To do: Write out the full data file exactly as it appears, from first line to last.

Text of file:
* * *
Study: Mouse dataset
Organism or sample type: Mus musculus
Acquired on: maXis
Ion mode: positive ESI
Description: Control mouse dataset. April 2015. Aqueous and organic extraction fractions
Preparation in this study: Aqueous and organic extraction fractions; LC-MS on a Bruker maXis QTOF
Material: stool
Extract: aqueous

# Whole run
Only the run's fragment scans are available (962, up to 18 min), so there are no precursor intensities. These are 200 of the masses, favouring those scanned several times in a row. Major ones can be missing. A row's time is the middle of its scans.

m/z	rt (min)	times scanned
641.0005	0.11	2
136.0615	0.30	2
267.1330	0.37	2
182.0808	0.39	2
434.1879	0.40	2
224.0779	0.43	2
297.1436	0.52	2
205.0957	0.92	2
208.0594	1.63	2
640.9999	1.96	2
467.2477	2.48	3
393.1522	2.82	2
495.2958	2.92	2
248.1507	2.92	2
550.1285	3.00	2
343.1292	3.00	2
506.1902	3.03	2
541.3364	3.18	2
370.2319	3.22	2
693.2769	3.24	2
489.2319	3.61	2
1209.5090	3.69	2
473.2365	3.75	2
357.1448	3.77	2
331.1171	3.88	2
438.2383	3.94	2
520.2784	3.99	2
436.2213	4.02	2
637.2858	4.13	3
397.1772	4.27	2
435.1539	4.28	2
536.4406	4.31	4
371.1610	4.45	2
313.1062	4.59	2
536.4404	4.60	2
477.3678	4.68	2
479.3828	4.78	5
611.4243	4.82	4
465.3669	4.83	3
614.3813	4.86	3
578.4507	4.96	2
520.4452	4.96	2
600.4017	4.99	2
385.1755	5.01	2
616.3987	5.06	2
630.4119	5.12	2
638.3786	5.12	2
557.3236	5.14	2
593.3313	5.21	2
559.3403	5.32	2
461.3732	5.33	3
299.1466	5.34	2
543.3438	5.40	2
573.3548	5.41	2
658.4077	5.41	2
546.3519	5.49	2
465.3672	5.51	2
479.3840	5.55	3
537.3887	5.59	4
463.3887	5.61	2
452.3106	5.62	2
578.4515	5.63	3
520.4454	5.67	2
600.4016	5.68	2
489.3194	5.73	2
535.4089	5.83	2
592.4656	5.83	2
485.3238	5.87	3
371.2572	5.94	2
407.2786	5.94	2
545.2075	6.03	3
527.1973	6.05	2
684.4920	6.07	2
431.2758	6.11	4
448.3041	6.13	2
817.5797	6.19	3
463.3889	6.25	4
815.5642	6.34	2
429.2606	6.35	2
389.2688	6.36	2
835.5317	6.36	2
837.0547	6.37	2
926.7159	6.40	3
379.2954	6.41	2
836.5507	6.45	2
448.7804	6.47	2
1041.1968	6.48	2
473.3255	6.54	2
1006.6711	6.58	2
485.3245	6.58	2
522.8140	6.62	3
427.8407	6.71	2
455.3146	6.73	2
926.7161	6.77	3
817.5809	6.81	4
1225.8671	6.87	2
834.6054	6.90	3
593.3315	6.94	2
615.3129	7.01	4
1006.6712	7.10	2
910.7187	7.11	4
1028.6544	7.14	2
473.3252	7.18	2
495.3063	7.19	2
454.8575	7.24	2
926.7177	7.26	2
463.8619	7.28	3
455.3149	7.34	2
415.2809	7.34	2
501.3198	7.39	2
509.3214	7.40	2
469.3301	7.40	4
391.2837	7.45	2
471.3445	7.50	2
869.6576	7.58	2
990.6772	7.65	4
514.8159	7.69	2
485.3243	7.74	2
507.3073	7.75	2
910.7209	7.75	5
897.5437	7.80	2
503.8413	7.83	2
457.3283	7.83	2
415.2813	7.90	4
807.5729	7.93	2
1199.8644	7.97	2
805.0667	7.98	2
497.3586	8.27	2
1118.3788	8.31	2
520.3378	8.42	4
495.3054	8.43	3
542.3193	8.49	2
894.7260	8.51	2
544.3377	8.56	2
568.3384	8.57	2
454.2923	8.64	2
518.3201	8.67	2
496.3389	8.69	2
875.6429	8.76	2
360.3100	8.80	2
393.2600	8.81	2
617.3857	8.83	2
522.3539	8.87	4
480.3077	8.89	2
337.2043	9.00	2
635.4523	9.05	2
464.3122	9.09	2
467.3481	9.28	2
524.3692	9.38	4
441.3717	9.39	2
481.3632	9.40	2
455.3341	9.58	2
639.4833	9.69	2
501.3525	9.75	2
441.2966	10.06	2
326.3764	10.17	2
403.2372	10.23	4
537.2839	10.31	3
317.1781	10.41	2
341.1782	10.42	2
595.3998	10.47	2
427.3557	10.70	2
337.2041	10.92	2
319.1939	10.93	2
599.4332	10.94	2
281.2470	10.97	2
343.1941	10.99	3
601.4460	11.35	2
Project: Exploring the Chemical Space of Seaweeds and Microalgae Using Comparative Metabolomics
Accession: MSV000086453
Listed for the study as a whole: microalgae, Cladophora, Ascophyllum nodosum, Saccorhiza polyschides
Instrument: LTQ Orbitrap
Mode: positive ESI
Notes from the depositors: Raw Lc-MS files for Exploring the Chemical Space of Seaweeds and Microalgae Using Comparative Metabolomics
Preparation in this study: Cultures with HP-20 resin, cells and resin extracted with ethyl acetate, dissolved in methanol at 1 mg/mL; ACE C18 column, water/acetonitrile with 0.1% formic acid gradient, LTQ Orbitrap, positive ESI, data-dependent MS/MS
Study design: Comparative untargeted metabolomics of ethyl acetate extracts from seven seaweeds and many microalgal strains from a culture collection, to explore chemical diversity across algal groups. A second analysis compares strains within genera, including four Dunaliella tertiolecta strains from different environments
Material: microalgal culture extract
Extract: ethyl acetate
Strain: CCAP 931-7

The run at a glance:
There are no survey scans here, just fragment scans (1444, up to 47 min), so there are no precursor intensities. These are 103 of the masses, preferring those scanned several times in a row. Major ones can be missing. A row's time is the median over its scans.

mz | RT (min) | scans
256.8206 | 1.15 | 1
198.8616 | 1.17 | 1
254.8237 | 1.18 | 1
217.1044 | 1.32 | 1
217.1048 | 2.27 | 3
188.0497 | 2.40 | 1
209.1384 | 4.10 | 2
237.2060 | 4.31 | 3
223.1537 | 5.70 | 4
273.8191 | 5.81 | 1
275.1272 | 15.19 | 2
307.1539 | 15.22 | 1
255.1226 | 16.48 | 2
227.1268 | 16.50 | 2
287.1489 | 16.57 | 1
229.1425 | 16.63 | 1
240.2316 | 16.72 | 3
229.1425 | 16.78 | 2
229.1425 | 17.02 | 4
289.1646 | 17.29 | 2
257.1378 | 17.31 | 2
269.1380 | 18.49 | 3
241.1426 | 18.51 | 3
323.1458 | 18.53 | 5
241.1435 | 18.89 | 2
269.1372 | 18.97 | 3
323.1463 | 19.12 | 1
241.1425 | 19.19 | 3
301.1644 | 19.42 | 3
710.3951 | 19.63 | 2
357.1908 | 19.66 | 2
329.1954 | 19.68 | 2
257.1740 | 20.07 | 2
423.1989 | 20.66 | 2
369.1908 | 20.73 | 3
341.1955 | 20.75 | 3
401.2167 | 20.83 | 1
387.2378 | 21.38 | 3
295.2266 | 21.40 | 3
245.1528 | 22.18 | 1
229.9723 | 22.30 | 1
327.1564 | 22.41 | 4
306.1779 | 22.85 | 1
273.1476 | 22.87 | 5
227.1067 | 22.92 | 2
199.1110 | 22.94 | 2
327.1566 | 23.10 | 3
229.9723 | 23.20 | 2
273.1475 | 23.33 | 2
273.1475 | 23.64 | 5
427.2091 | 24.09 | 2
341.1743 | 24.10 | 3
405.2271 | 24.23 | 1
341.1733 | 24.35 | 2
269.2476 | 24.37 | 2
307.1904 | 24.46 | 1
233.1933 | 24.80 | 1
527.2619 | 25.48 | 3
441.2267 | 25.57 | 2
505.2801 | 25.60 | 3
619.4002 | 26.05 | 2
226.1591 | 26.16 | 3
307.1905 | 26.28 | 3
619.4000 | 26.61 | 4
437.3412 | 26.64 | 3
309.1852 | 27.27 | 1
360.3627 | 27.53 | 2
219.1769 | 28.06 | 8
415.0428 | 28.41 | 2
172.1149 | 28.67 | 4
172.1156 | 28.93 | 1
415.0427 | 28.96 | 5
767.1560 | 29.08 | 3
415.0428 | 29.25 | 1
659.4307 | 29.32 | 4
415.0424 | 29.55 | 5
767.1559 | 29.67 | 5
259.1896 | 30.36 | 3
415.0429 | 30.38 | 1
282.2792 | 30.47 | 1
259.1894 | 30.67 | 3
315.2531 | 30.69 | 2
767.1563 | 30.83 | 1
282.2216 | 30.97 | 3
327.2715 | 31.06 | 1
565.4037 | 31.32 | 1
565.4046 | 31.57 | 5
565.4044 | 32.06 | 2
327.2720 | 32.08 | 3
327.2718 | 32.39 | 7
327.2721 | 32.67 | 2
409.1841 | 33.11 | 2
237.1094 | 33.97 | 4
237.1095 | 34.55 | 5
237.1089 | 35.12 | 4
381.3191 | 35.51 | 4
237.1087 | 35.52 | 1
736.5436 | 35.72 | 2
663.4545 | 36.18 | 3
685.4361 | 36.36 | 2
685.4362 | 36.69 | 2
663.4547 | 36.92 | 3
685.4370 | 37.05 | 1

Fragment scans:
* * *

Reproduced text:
Study: Mouse dataset
Organism or sample type: Mus musculus
Acquired on: maXis
Ion mode: positive ESI
Description: Control mouse dataset. April 2015. Aqueous and organic extraction fractions
Preparation in this study: Aqueous and organic extraction fractions; LC-MS on a Bruker maXis QTOF
Material: stool
Extract: aqueous

# Whole run
Only the run's fragment scans are available (962, up to 18 min), so there are no precursor intensities. These are 200 of the masses, favouring those scanned several times in a row. Major ones can be missing. A row's time is the middle of its scans.

m/z	rt (min)	times scanned
641.0005	0.11	2
136.0615	0.30	2
267.1330	0.37	2
182.0808	0.39	2
434.1879	0.40	2
224.0779	0.43	2
297.1436	0.52	2
205.0957	0.92	2
208.0594	1.63	2
640.9999	1.96	2
467.2477	2.48	3
393.1522	2.82	2
495.2958	2.92	2
248.1507	2.92	2
550.1285	3.00	2
343.1292	3.00	2
506.1902	3.03	2
541.3364	3.18	2
370.2319	3.22	2
693.2769	3.24	2
489.2319	3.61	2
1209.5090	3.69	2
473.2365	3.75	2
357.1448	3.77	2
331.1171	3.88	2
438.2383	3.94	2
520.2784	3.99	2
436.2213	4.02	2
637.2858	4.13	3
397.1772	4.27	2
435.1539	4.28	2
536.4406	4.31	4
371.1610	4.45	2
313.1062	4.59	2
536.4404	4.60	2
477.3678	4.68	2
479.3828	4.78	5
611.4243	4.82	4
465.3669	4.83	3
614.3813	4.86	3
578.4507	4.96	2
520.4452	4.96	2
600.4017	4.99	2
385.1755	5.01	2
616.3987	5.06	2
630.4119	5.12	2
638.3786	5.12	2
557.3236	5.14	2
593.3313	5.21	2
559.3403	5.32	2
461.3732	5.33	3
299.1466	5.34	2
543.3438	5.40	2
573.3548	5.41	2
658.4077	5.41	2
546.3519	5.49	2
465.3672	5.51	2
479.3840	5.55	3
537.3887	5.59	4
463.3887	5.61	2
452.3106	5.62	2
578.4515	5.63	3
520.4454	5.67	2
600.4016	5.68	2
489.3194	5.73	2
535.4089	5.83	2
592.4656	5.83	2
485.3238	5.87	3
371.2572	5.94	2
407.2786	5.94	2
545.2075	6.03	3
527.1973	6.05	2
684.4920	6.07	2
431.2758	6.11	4
448.3041	6.13	2
817.5797	6.19	3
463.3889	6.25	4
815.5642	6.34	2
429.2606	6.35	2
389.2688	6.36	2
835.5317	6.36	2
837.0547	6.37	2
926.7159	6.40	3
379.2954	6.41	2
836.5507	6.45	2
448.7804	6.47	2
1041.1968	6.48	2
473.3255	6.54	2
1006.6711	6.58	2
485.3245	6.58	2
522.8140	6.62	3
427.8407	6.71	2
455.3146	6.73	2
926.7161	6.77	3
817.5809	6.81	4
1225.8671	6.87	2
834.6054	6.90	3
593.3315	6.94	2
615.3129	7.01	4
1006.6712	7.10	2
910.7187	7.11	4
1028.6544	7.14	2
473.3252	7.18	2
495.3063	7.19	2
454.8575	7.24	2
926.7177	7.26	2
463.8619	7.28	3
455.3149	7.34	2
415.2809	7.34	2
501.3198	7.39	2
509.3214	7.40	2
469.3301	7.40	4
391.2837	7.45	2
471.3445	7.50	2
869.6576	7.58	2
990.6772	7.65	4
514.8159	7.69	2
485.3243	7.74	2
507.3073	7.75	2
910.7209	7.75	5
897.5437	7.80	2
503.8413	7.83	2
457.3283	7.83	2
415.2813	7.90	4
807.5729	7.93	2
1199.8644	7.97	2
805.0667	7.98	2
497.3586	8.27	2
1118.3788	8.31	2
520.3378	8.42	4
495.3054	8.43	3
542.3193	8.49	2
894.7260	8.51	2
544.3377	8.56	2
568.3384	8.57	2
454.2923	8.64	2
518.3201	8.67	2
496.3389	8.69	2
875.6429	8.76	2
360.3100	8.80	2
393.2600	8.81	2
617.3857	8.83	2
522.3539	8.87	4
480.3077	8.89	2
337.2043	9.00	2
635.4523	9.05	2
464.3122	9.09	2
467.3481	9.28	2
524.3692	9.38	4
441.3717	9.39	2
481.3632	9.40	2
455.3341	9.58	2
639.4833	9.69	2
501.3525	9.75	2
441.2966	10.06	2
326.3764	10.17	2
403.2372	10.23	4
537.2839	10.31	3
317.1781	10.41	2
341.1782	10.42	2
595.3998	10.47	2
427.3557	10.70	2
337.2041	10.92	2
319.1939	10.93	2
599.4332	10.94	2
281.2470	10.97	2
343.1941	10.99	3
601.4460	11.35	2
Project: Exploring the Chemical Space of Seaweeds and Microalgae Using Comparative Metabolomics
Accession: MSV000086453
Listed for the study as a whole: microalgae, Cladophora, Ascophyllum nodosum, Saccorhiza polyschides
Instrument: LTQ Orbitrap
Mode: positive ESI
Notes from the depositors: Raw Lc-MS files for Exploring the Chemical Space of Seaweeds and Microalgae Using Comparative Metabolomics
Preparation in this study: Cultures with HP-20 resin, cells and resin extracted with ethyl acetate, dissolved in methanol at 1 mg/mL; ACE C18 column, water/acetonitrile with 0.1% formic acid gradient, LTQ Orbitrap, positive ESI, data-dependent MS/MS
Study design: Comparative untargeted metabolomics of ethyl acetate extracts from seven seaweeds and many microalgal strains from a culture collection, to explore chemical diversity across algal groups. A second analysis compares strains within genera, including four Dunaliella tertiolecta strains from different environments
Material: microalgal culture extract
Extract: ethyl acetate
Strain: CCAP 931-7

The run at a glance:
There are no survey scans here, just fragment scans (1444, up to 47 min), so there are no precursor intensities. These are 103 of the masses, preferring those scanned several times in a row. Major ones can be missing. A row's time is the median over its scans.

mz | RT (min) | scans
256.8206 | 1.15 | 1
198.8616 | 1.17 | 1
254.8237 | 1.18 | 1
217.1044 | 1.32 | 1
217.1048 | 2.27 | 3
188.0497 | 2.40 | 1
209.1384 | 4.10 | 2
237.2060 | 4.31 | 3
223.1537 | 5.70 | 4
273.8191 | 5.81 | 1
275.1272 | 15.19 | 2
307.1539 | 15.22 | 1
255.1226 | 16.48 | 2
227.1268 | 16.50 | 2
287.1489 | 16.57 | 1
229.1425 | 16.63 | 1
240.2316 | 16.72 | 3
229.1425 | 16.78 | 2
229.1425 | 17.02 | 4
289.1646 | 17.29 | 2
257.1378 | 17.31 | 2
269.1380 | 18.49 | 3
241.1426 | 18.51 | 3
323.1458 | 18.53 | 5
241.1435 | 18.89 | 2
269.1372 | 18.97 | 3
323.1463 | 19.12 | 1
241.1425 | 19.19 | 3
301.1644 | 19.42 | 3
710.3951 | 19.63 | 2
357.1908 | 19.66 | 2
329.1954 | 19.68 | 2
257.1740 | 20.07 | 2
423.1989 | 20.66 | 2
369.1908 | 20.73 | 3
341.1955 | 20.75 | 3
401.2167 | 20.83 | 1
387.2378 | 21.38 | 3
295.2266 | 21.40 | 3
245.1528 | 22.18 | 1
229.9723 | 22.30 | 1
327.1564 | 22.41 | 4
306.1779 | 22.85 | 1
273.1476 | 22.87 | 5
227.1067 | 22.92 | 2
199.1110 | 22.94 | 2
327.1566 | 23.10 | 3
229.9723 | 23.20 | 2
273.1475 | 23.33 | 2
273.1475 | 23.64 | 5
427.2091 | 24.09 | 2
341.1743 | 24.10 | 3
405.2271 | 24.23 | 1
341.1733 | 24.35 | 2
269.2476 | 24.37 | 2
307.1904 | 24.46 | 1
233.1933 | 24.80 | 1
527.2619 | 25.48 | 3
441.2267 | 25.57 | 2
505.2801 | 25.60 | 3
619.4002 | 26.05 | 2
226.1591 | 26.16 | 3
307.1905 | 26.28 | 3
619.4000 | 26.61 | 4
437.3412 | 26.64 | 3
309.1852 | 27.27 | 1
360.3627 | 27.53 | 2
219.1769 | 28.06 | 8
415.0428 | 28.41 | 2
172.1149 | 28.67 | 4
172.1156 | 28.93 | 1
415.0427 | 28.96 | 5
767.1560 | 29.08 | 3
415.0428 | 29.25 | 1
659.4307 | 29.32 | 4
415.0424 | 29.55 | 5
767.1559 | 29.67 | 5
259.1896 | 30.36 | 3
415.0429 | 30.38 | 1
282.2792 | 30.47 | 1
259.1894 | 30.67 | 3
315.2531 | 30.69 | 2
767.1563 | 30.83 | 1
282.2216 | 30.97 | 3
327.2715 | 31.06 | 1
565.4037 | 31.32 | 1
565.4046 | 31.57 | 5
565.4044 | 32.06 | 2
327.2720 | 32.08 | 3
327.2718 | 32.39 | 7
327.2721 | 32.67 | 2
409.1841 | 33.11 | 2
237.1094 | 33.97 | 4
237.1095 | 34.55 | 5
237.1089 | 35.12 | 4
381.3191 | 35.51 | 4
237.1087 | 35.52 | 1
736.5436 | 35.72 | 2
663.4545 | 36.18 | 3
685.4361 | 36.36 | 2
685.4362 | 36.69 | 2
663.4547 | 36.92 | 3
685.4370 | 37.05 | 1

Fragment scans: